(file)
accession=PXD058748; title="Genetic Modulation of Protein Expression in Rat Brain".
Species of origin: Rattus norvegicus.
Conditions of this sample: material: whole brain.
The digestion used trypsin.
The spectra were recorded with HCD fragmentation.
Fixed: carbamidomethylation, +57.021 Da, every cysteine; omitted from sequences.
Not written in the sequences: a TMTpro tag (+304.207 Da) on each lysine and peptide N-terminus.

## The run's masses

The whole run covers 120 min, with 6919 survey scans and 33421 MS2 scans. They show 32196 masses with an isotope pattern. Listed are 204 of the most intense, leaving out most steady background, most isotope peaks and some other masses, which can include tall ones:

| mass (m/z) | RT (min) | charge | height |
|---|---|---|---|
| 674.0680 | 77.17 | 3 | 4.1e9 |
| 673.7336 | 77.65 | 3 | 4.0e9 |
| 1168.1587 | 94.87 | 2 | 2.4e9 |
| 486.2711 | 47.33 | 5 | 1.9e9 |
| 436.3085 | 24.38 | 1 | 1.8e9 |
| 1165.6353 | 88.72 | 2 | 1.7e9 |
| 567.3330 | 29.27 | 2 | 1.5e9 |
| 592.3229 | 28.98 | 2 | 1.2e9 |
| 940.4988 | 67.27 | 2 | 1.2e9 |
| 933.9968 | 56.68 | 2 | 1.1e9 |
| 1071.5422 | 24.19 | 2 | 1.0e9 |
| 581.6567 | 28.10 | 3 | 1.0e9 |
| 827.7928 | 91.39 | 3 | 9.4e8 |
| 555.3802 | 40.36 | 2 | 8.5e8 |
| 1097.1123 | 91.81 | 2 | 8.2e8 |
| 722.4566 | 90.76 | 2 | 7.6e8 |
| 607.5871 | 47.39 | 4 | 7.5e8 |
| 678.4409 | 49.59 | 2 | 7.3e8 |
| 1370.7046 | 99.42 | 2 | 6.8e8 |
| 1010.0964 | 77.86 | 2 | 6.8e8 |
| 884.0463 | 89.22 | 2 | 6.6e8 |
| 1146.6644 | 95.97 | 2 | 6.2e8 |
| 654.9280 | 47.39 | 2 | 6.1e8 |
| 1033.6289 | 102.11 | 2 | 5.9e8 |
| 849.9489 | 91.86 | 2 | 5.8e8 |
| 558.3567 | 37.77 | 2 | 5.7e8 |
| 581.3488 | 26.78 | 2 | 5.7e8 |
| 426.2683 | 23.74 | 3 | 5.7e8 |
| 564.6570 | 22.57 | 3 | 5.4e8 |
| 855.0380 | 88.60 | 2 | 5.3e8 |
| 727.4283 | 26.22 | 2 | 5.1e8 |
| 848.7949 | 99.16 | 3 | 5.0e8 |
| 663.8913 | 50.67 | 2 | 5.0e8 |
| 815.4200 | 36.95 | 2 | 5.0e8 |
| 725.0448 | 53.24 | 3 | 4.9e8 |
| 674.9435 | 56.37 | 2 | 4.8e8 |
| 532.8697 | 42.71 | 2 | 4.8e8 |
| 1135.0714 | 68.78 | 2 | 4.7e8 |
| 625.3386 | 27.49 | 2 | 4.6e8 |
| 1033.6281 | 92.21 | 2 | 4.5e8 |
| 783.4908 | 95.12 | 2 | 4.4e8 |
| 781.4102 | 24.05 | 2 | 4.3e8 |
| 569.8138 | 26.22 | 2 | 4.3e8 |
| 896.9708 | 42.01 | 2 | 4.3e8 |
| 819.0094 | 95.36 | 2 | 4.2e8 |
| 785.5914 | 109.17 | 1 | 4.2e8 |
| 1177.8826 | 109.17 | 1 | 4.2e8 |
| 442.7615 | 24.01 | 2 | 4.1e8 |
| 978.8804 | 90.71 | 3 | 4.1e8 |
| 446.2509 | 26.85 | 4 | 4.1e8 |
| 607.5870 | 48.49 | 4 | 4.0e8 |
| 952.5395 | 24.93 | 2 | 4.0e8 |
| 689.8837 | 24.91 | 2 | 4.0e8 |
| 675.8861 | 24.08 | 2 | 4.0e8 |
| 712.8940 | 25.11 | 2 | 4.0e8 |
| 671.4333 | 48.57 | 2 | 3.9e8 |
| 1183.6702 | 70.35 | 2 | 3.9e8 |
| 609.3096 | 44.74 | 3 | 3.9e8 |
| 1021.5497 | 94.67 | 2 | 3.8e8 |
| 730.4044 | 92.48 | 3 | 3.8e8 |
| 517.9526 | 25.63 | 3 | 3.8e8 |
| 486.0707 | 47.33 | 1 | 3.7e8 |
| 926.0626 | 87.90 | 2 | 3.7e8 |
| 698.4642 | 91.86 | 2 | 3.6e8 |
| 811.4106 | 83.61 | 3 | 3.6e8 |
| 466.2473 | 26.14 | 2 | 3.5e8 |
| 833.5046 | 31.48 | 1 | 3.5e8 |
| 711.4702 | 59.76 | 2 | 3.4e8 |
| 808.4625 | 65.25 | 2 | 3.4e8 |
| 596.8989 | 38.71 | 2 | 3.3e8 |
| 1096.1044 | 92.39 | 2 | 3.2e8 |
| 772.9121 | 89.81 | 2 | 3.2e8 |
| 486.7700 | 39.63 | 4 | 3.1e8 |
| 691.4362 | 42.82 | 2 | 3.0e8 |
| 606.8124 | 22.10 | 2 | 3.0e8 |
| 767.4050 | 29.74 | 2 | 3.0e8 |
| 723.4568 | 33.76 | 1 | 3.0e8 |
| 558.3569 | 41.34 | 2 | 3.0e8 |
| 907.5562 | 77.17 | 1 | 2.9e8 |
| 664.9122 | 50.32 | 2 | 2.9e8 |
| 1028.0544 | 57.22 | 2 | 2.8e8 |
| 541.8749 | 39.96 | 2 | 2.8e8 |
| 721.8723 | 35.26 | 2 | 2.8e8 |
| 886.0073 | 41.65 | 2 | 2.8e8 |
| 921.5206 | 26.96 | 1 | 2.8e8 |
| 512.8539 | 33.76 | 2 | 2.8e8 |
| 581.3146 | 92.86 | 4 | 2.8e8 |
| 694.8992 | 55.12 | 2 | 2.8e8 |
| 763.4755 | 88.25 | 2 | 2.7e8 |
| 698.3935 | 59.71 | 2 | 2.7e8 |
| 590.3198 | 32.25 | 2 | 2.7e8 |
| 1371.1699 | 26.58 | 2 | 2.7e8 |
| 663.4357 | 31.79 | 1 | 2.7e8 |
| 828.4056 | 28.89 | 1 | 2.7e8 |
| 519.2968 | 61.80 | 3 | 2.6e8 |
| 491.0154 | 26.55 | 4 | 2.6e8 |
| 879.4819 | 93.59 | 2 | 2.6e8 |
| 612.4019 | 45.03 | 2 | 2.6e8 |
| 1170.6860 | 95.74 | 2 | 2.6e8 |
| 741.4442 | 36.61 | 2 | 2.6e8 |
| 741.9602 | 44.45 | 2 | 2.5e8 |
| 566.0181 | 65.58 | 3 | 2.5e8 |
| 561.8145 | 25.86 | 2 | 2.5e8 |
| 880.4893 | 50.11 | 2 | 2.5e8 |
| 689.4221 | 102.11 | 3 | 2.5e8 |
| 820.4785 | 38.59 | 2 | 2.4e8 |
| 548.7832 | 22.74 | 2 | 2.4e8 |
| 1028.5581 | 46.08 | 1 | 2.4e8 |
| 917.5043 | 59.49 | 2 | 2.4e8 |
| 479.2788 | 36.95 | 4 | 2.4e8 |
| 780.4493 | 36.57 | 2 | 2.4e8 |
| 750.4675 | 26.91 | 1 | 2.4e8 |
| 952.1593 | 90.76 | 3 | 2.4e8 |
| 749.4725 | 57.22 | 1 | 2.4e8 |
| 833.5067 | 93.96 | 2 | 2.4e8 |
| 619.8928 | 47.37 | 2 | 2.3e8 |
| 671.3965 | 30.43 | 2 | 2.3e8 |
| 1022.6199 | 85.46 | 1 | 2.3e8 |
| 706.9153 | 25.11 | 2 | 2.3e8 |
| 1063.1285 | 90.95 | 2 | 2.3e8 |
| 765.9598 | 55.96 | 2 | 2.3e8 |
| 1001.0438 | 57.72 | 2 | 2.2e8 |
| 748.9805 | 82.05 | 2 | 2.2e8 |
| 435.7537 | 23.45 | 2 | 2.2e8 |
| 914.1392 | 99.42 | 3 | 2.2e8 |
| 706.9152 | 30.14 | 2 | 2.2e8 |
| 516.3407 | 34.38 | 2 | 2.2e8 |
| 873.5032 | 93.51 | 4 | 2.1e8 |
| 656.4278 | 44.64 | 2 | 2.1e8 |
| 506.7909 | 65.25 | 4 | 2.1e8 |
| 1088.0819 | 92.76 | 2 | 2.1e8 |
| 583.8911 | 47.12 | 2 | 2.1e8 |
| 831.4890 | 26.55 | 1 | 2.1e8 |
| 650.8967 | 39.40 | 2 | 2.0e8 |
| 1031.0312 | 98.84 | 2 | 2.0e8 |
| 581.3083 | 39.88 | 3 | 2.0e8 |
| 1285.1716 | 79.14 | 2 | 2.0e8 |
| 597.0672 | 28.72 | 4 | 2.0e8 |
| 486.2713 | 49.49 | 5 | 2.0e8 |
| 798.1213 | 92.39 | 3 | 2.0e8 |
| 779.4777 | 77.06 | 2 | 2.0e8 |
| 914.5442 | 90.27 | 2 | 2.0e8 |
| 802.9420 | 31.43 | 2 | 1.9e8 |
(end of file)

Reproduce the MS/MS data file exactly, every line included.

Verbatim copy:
accession=PXD058748; title="Genetic Modulation of Protein Expression in Rat Brain".
Species of origin: Rattus norvegicus.
Conditions of this sample: material: whole brain.
The digestion used trypsin.
The spectra were recorded with HCD fragmentation.
Fixed: carbamidomethylation, +57.021 Da, every cysteine; omitted from sequences.
Not written in the sequences: a TMTpro tag (+304.207 Da) on each lysine and peptide N-terminus.

## The run's masses

The whole run covers 120 min, with 6919 survey scans and 33421 MS2 scans. They show 32196 masses with an isotope pattern. Listed are 204 of the most intense, leaving out most steady background, most isotope peaks and some other masses, which can include tall ones:

| mass (m/z) | RT (min) | charge | height |
|---|---|---|---|
| 674.0680 | 77.17 | 3 | 4.1e9 |
| 673.7336 | 77.65 | 3 | 4.0e9 |
| 1168.1587 | 94.87 | 2 | 2.4e9 |
| 486.2711 | 47.33 | 5 | 1.9e9 |
| 436.3085 | 24.38 | 1 | 1.8e9 |
| 1165.6353 | 88.72 | 2 | 1.7e9 |
| 567.3330 | 29.27 | 2 | 1.5e9 |
| 592.3229 | 28.98 | 2 | 1.2e9 |
| 940.4988 | 67.27 | 2 | 1.2e9 |
| 933.9968 | 56.68 | 2 | 1.1e9 |
| 1071.5422 | 24.19 | 2 | 1.0e9 |
| 581.6567 | 28.10 | 3 | 1.0e9 |
| 827.7928 | 91.39 | 3 | 9.4e8 |
| 555.3802 | 40.36 | 2 | 8.5e8 |
| 1097.1123 | 91.81 | 2 | 8.2e8 |
| 722.4566 | 90.76 | 2 | 7.6e8 |
| 607.5871 | 47.39 | 4 | 7.5e8 |
| 678.4409 | 49.59 | 2 | 7.3e8 |
| 1370.7046 | 99.42 | 2 | 6.8e8 |
| 1010.0964 | 77.86 | 2 | 6.8e8 |
| 884.0463 | 89.22 | 2 | 6.6e8 |
| 1146.6644 | 95.97 | 2 | 6.2e8 |
| 654.9280 | 47.39 | 2 | 6.1e8 |
| 1033.6289 | 102.11 | 2 | 5.9e8 |
| 849.9489 | 91.86 | 2 | 5.8e8 |
| 558.3567 | 37.77 | 2 | 5.7e8 |
| 581.3488 | 26.78 | 2 | 5.7e8 |
| 426.2683 | 23.74 | 3 | 5.7e8 |
| 564.6570 | 22.57 | 3 | 5.4e8 |
| 855.0380 | 88.60 | 2 | 5.3e8 |
| 727.4283 | 26.22 | 2 | 5.1e8 |
| 848.7949 | 99.16 | 3 | 5.0e8 |
| 663.8913 | 50.67 | 2 | 5.0e8 |
| 815.4200 | 36.95 | 2 | 5.0e8 |
| 725.0448 | 53.24 | 3 | 4.9e8 |
| 674.9435 | 56.37 | 2 | 4.8e8 |
| 532.8697 | 42.71 | 2 | 4.8e8 |
| 1135.0714 | 68.78 | 2 | 4.7e8 |
| 625.3386 | 27.49 | 2 | 4.6e8 |
| 1033.6281 | 92.21 | 2 | 4.5e8 |
| 783.4908 | 95.12 | 2 | 4.4e8 |
| 781.4102 | 24.05 | 2 | 4.3e8 |
| 569.8138 | 26.22 | 2 | 4.3e8 |
| 896.9708 | 42.01 | 2 | 4.3e8 |
| 819.0094 | 95.36 | 2 | 4.2e8 |
| 785.5914 | 109.17 | 1 | 4.2e8 |
| 1177.8826 | 109.17 | 1 | 4.2e8 |
| 442.7615 | 24.01 | 2 | 4.1e8 |
| 978.8804 | 90.71 | 3 | 4.1e8 |
| 446.2509 | 26.85 | 4 | 4.1e8 |
| 607.5870 | 48.49 | 4 | 4.0e8 |
| 952.5395 | 24.93 | 2 | 4.0e8 |
| 689.8837 | 24.91 | 2 | 4.0e8 |
| 675.8861 | 24.08 | 2 | 4.0e8 |
| 712.8940 | 25.11 | 2 | 4.0e8 |
| 671.4333 | 48.57 | 2 | 3.9e8 |
| 1183.6702 | 70.35 | 2 | 3.9e8 |
| 609.3096 | 44.74 | 3 | 3.9e8 |
| 1021.5497 | 94.67 | 2 | 3.8e8 |
| 730.4044 | 92.48 | 3 | 3.8e8 |
| 517.9526 | 25.63 | 3 | 3.8e8 |
| 486.0707 | 47.33 | 1 | 3.7e8 |
| 926.0626 | 87.90 | 2 | 3.7e8 |
| 698.4642 | 91.86 | 2 | 3.6e8 |
| 811.4106 | 83.61 | 3 | 3.6e8 |
| 466.2473 | 26.14 | 2 | 3.5e8 |
| 833.5046 | 31.48 | 1 | 3.5e8 |
| 711.4702 | 59.76 | 2 | 3.4e8 |
| 808.4625 | 65.25 | 2 | 3.4e8 |
| 596.8989 | 38.71 | 2 | 3.3e8 |
| 1096.1044 | 92.39 | 2 | 3.2e8 |
| 772.9121 | 89.81 | 2 | 3.2e8 |
| 486.7700 | 39.63 | 4 | 3.1e8 |
| 691.4362 | 42.82 | 2 | 3.0e8 |
| 606.8124 | 22.10 | 2 | 3.0e8 |
| 767.4050 | 29.74 | 2 | 3.0e8 |
| 723.4568 | 33.76 | 1 | 3.0e8 |
| 558.3569 | 41.34 | 2 | 3.0e8 |
| 907.5562 | 77.17 | 1 | 2.9e8 |
| 664.9122 | 50.32 | 2 | 2.9e8 |
| 1028.0544 | 57.22 | 2 | 2.8e8 |
| 541.8749 | 39.96 | 2 | 2.8e8 |
| 721.8723 | 35.26 | 2 | 2.8e8 |
| 886.0073 | 41.65 | 2 | 2.8e8 |
| 921.5206 | 26.96 | 1 | 2.8e8 |
| 512.8539 | 33.76 | 2 | 2.8e8 |
| 581.3146 | 92.86 | 4 | 2.8e8 |
| 694.8992 | 55.12 | 2 | 2.8e8 |
| 763.4755 | 88.25 | 2 | 2.7e8 |
| 698.3935 | 59.71 | 2 | 2.7e8 |
| 590.3198 | 32.25 | 2 | 2.7e8 |
| 1371.1699 | 26.58 | 2 | 2.7e8 |
| 663.4357 | 31.79 | 1 | 2.7e8 |
| 828.4056 | 28.89 | 1 | 2.7e8 |
| 519.2968 | 61.80 | 3 | 2.6e8 |
| 491.0154 | 26.55 | 4 | 2.6e8 |
| 879.4819 | 93.59 | 2 | 2.6e8 |
| 612.4019 | 45.03 | 2 | 2.6e8 |
| 1170.6860 | 95.74 | 2 | 2.6e8 |
| 741.4442 | 36.61 | 2 | 2.6e8 |
| 741.9602 | 44.45 | 2 | 2.5e8 |
| 566.0181 | 65.58 | 3 | 2.5e8 |
| 561.8145 | 25.86 | 2 | 2.5e8 |
| 880.4893 | 50.11 | 2 | 2.5e8 |
| 689.4221 | 102.11 | 3 | 2.5e8 |
| 820.4785 | 38.59 | 2 | 2.4e8 |
| 548.7832 | 22.74 | 2 | 2.4e8 |
| 1028.5581 | 46.08 | 1 | 2.4e8 |
| 917.5043 | 59.49 | 2 | 2.4e8 |
| 479.2788 | 36.95 | 4 | 2.4e8 |
| 780.4493 | 36.57 | 2 | 2.4e8 |
| 750.4675 | 26.91 | 1 | 2.4e8 |
| 952.1593 | 90.76 | 3 | 2.4e8 |
| 749.4725 | 57.22 | 1 | 2.4e8 |
| 833.5067 | 93.96 | 2 | 2.4e8 |
| 619.8928 | 47.37 | 2 | 2.3e8 |
| 671.3965 | 30.43 | 2 | 2.3e8 |
| 1022.6199 | 85.46 | 1 | 2.3e8 |
| 706.9153 | 25.11 | 2 | 2.3e8 |
| 1063.1285 | 90.95 | 2 | 2.3e8 |
| 765.9598 | 55.96 | 2 | 2.3e8 |
| 1001.0438 | 57.72 | 2 | 2.2e8 |
| 748.9805 | 82.05 | 2 | 2.2e8 |
| 435.7537 | 23.45 | 2 | 2.2e8 |
| 914.1392 | 99.42 | 3 | 2.2e8 |
| 706.9152 | 30.14 | 2 | 2.2e8 |
| 516.3407 | 34.38 | 2 | 2.2e8 |
| 873.5032 | 93.51 | 4 | 2.1e8 |
| 656.4278 | 44.64 | 2 | 2.1e8 |
| 506.7909 | 65.25 | 4 | 2.1e8 |
| 1088.0819 | 92.76 | 2 | 2.1e8 |
| 583.8911 | 47.12 | 2 | 2.1e8 |
| 831.4890 | 26.55 | 1 | 2.1e8 |
| 650.8967 | 39.40 | 2 | 2.0e8 |
| 1031.0312 | 98.84 | 2 | 2.0e8 |
| 581.3083 | 39.88 | 3 | 2.0e8 |
| 1285.1716 | 79.14 | 2 | 2.0e8 |
| 597.0672 | 28.72 | 4 | 2.0e8 |
| 486.2713 | 49.49 | 5 | 2.0e8 |
| 798.1213 | 92.39 | 3 | 2.0e8 |
| 779.4777 | 77.06 | 2 | 2.0e8 |
| 914.5442 | 90.27 | 2 | 2.0e8 |
| 802.9420 | 31.43 | 2 | 1.9e8 |